What I believed to be white mould, turned out to be mealy bug.
And it’s not just in our garden – there’s an island-wide outbreak of it.
It’s affected mango, lychee, and pawpaw orchards, and well as vegetable crops, and ornamental plants.
The worst-affected in our garden were the hibiscus, gardenias, Madagascan frangipanis, pawpaw, and mulberry.
The mango tree next door is covered in it, and unfortunately, as it overhangs our Square Foot Garden bed, the mealy bugs have spread to the basil, peas and beans, by way of falling leaves and baby mangoes.
We sprayed the ornamental plants with Amidor (active ingredient Imidacloprid), and are spraying homemade white oil on the edible plants (2 parts vegetable oil shaken in a jar with 1 part dishwashing liquid, then diluted at the rate of 2 tablespoons to 1 litre of water).
We also had to radically prune some of the plants to remove the worst-affected parts.
Needless to say those prunings did not go into the compost!
Everything will need a close eye kept on it for the foreseeable future, as it’s going to be a recurring problem.
A Lesson Learnt the Hard Way
According to an article in last week’s paper, the Mauritian Government’s solution to the infestation, is to introduce a parasitic insect from India that eats mealy bugs.
Do people never learn?
In the 1930’s in Australia, the sugarcane industry in Queensland fell prey to cane-destroying beetles. The government imported cane toads from Hawaii to eat the beetles.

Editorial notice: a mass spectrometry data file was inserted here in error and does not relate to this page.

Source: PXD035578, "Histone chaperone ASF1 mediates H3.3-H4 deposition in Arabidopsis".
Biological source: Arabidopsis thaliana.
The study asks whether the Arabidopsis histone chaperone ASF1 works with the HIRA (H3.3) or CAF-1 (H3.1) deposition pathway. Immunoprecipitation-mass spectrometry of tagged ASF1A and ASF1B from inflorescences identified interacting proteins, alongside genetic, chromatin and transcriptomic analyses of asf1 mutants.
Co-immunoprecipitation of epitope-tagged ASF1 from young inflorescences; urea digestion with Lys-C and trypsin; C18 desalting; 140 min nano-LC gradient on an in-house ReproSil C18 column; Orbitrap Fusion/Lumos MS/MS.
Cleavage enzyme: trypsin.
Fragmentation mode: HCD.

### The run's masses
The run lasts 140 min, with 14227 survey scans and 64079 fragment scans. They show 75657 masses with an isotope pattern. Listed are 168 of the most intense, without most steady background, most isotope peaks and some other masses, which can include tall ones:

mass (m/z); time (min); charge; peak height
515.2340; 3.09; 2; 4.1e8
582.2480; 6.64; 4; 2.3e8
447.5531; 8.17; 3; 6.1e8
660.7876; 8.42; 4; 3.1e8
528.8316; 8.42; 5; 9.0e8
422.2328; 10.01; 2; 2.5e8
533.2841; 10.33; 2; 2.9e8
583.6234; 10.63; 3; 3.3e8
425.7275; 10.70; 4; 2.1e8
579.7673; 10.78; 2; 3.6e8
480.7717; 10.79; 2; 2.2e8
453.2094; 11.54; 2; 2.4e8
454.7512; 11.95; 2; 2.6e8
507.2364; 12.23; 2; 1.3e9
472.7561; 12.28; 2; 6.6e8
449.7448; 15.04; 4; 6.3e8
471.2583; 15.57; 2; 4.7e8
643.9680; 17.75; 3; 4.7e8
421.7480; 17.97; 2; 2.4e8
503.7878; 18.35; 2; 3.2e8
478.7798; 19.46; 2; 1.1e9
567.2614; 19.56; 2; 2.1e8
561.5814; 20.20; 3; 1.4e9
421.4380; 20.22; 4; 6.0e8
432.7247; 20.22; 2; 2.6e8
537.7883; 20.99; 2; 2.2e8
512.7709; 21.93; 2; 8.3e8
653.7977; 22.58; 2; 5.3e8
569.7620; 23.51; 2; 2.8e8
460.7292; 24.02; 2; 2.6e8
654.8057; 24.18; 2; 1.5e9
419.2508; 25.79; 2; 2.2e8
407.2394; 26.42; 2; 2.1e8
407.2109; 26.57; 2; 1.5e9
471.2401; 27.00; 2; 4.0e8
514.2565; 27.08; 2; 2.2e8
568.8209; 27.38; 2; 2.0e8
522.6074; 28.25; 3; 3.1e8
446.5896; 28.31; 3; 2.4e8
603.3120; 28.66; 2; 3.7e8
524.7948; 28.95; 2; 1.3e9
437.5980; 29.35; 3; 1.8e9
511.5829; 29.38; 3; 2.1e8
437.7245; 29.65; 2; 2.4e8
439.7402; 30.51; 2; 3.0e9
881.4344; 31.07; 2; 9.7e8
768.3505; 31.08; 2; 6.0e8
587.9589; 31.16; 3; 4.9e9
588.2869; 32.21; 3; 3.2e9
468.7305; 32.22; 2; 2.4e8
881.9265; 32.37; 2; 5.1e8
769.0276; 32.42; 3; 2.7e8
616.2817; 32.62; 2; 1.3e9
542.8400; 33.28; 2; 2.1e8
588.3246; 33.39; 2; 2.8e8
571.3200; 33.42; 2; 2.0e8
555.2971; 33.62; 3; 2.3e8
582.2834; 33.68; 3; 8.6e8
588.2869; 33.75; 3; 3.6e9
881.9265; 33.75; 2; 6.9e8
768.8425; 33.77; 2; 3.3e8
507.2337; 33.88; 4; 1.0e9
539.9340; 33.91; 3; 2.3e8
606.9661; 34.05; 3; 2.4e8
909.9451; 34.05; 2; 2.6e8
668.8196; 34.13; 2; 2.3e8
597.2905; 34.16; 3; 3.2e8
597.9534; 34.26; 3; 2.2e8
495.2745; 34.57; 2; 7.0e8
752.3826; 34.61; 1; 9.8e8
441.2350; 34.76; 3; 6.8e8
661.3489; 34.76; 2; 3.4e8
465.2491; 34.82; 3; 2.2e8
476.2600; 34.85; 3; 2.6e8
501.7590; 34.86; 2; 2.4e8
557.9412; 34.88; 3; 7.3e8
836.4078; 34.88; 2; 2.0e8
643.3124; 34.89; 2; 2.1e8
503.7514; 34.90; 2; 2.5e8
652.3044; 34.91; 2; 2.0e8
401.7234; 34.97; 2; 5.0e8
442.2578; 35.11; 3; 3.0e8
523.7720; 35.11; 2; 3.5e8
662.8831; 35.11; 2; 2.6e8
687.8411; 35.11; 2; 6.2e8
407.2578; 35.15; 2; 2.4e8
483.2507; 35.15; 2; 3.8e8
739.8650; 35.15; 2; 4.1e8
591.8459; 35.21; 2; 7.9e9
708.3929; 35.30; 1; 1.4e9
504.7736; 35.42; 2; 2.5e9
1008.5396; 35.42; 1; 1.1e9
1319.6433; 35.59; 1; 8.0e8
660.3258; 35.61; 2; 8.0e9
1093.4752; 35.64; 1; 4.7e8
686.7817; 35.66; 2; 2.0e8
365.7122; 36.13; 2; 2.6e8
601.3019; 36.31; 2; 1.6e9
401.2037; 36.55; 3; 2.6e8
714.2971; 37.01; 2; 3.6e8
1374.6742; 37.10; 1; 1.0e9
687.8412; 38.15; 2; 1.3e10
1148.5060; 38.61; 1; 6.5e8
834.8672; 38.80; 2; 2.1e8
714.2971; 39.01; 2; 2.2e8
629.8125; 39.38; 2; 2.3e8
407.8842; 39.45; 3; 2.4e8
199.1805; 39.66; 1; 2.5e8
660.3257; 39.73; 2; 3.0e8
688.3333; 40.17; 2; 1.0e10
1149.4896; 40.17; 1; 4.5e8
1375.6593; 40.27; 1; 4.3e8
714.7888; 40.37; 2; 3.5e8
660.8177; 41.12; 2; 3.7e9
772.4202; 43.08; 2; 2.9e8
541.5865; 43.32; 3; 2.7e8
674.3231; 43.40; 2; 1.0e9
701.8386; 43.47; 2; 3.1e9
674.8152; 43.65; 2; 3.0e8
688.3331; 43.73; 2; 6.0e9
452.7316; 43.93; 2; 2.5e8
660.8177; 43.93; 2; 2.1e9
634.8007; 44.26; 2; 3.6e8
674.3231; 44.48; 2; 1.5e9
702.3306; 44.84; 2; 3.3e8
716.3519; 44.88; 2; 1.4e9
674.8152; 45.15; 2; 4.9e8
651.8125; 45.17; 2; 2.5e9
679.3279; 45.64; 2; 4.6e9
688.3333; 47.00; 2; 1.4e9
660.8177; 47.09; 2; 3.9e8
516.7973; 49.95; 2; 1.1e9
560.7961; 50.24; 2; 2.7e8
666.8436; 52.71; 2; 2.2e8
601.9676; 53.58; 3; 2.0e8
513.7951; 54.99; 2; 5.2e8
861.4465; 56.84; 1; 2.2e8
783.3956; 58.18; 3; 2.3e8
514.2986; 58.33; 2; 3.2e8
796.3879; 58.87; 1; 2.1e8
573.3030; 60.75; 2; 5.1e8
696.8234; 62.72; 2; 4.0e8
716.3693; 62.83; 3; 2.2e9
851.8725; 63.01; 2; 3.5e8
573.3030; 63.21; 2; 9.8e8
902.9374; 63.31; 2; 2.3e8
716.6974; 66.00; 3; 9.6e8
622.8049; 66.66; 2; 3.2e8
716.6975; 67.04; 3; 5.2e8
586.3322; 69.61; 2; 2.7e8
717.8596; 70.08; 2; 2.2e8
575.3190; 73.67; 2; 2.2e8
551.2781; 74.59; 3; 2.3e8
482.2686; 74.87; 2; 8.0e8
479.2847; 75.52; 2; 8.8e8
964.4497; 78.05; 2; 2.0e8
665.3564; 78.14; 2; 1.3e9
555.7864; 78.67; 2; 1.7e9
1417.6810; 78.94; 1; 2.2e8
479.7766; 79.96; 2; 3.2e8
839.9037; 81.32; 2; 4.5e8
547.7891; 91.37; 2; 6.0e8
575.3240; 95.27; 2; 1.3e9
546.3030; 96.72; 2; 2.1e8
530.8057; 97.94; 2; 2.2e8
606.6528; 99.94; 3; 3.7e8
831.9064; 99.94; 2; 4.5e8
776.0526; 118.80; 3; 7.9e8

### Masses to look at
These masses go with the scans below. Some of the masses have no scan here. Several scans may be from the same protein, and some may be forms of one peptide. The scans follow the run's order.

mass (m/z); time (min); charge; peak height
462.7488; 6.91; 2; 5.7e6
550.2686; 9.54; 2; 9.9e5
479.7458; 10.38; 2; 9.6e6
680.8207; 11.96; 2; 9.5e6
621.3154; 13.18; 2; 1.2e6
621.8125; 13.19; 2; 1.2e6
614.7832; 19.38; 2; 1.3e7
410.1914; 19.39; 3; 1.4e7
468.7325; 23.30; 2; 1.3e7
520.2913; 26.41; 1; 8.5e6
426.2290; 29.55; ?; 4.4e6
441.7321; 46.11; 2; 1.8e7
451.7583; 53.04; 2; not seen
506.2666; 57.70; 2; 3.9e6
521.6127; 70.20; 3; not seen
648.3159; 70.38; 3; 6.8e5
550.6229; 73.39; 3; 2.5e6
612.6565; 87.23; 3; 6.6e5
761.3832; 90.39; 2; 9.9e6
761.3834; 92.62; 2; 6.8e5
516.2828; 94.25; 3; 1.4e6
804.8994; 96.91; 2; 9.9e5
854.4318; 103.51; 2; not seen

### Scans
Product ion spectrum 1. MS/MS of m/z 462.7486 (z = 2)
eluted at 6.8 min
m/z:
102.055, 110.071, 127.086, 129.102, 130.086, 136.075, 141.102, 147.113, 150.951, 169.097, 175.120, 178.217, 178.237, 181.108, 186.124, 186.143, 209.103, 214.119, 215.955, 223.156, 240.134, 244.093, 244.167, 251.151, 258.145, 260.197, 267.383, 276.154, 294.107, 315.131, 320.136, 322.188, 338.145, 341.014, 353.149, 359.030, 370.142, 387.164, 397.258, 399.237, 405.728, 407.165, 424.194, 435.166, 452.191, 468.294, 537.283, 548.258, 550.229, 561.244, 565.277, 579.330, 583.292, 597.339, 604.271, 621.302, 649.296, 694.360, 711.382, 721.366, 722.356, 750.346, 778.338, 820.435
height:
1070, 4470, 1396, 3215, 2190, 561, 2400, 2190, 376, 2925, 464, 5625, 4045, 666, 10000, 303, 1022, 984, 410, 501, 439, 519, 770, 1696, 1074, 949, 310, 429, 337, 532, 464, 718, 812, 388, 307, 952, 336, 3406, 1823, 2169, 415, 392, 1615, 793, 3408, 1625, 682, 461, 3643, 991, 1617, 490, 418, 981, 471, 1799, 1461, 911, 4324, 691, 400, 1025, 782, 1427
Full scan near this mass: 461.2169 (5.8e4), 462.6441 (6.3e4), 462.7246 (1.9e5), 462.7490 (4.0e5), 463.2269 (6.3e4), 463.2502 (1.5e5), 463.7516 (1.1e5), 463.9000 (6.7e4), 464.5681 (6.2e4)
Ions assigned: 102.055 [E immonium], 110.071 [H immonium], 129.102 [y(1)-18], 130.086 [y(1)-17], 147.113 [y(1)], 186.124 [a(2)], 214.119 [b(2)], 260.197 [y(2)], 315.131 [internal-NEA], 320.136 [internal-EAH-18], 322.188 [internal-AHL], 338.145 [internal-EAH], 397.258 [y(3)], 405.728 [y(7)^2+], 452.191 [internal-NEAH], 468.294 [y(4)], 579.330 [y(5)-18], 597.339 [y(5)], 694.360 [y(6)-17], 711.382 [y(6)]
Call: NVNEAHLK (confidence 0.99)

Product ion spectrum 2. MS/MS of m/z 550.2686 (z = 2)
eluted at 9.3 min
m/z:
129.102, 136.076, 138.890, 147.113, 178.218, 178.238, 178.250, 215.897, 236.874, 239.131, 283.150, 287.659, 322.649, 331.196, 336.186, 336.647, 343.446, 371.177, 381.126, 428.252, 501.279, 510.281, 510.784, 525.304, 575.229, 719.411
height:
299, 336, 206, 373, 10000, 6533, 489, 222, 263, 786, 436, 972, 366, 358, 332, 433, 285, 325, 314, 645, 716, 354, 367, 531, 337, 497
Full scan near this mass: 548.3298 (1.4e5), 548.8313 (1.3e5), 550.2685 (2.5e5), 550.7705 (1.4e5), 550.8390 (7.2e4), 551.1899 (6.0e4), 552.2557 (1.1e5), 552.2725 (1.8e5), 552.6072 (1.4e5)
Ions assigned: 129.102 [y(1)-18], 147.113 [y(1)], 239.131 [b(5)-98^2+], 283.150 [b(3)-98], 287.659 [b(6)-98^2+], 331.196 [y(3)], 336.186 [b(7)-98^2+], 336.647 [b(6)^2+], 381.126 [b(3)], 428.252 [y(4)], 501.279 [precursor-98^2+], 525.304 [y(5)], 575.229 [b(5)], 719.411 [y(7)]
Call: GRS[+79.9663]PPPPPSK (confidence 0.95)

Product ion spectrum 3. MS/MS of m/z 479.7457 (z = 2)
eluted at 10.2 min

Unfortunately, the beetles lived at the top of the canes, and as the toads couldn’t jump more than a couple of feet, they looked elsewhere for their food source.
They ate all manner of native insects, small mammals, birds and reptiles (basically whatever they could cram into their mouths), thereby both killing the native fauna, and reducing the amount of food available to other native critters.
On top of that, they’re poisonous, so anything that ate them died.
Since then, they’ve spread from the cane fields of Queensland, down into New South Wales, across the Northern Territory, and into the north of Western Australia, leaving a trail of destruction in their wake, and well-established colonies wherever they’ve been.
Each female lays between 8000 and 35000 (!) eggs during each bi-annual breeding season, and the cane toad’s average life-span is 5 years.
In 2011, it was estimated that there were 2 billion cane toads in Australia.
There is no estimate of the number of creatures they’ve gobbled down or poisoned over the last 80-odd years.
And no-one knows how to stop, yet alone eradicate, them.
Mauritius is like Australia – an island with endemic fauna.
There is no telling what the introduction of this new insect will do in the long run, and the fact that, in India, it’s successful at controlling mealy bugs with no adverse effects doesn’t mean a thing – Mauritius is not environmentally identical to India.
Also, what will they eat once the mealy bugs are gone?
I’m not a greenie by any stretch of the imagination, but surely this type of thinking is short-term, and the potential for disaster, limitless.
All that one can do is to hope that a) it works, and b) the long-term impact on the environment is a positive, or at least, benign one.
I’m reminded of that children’s song about an old lady who swallowed a fly, then swallowed a spider to catch the fly, then swallowed a bird to catch the spider…
I guess if the introduced insects become a problem, the Government can introduce something else that eats them…cane toads, perhaps – Australia’s got plenty to spare.
And then some!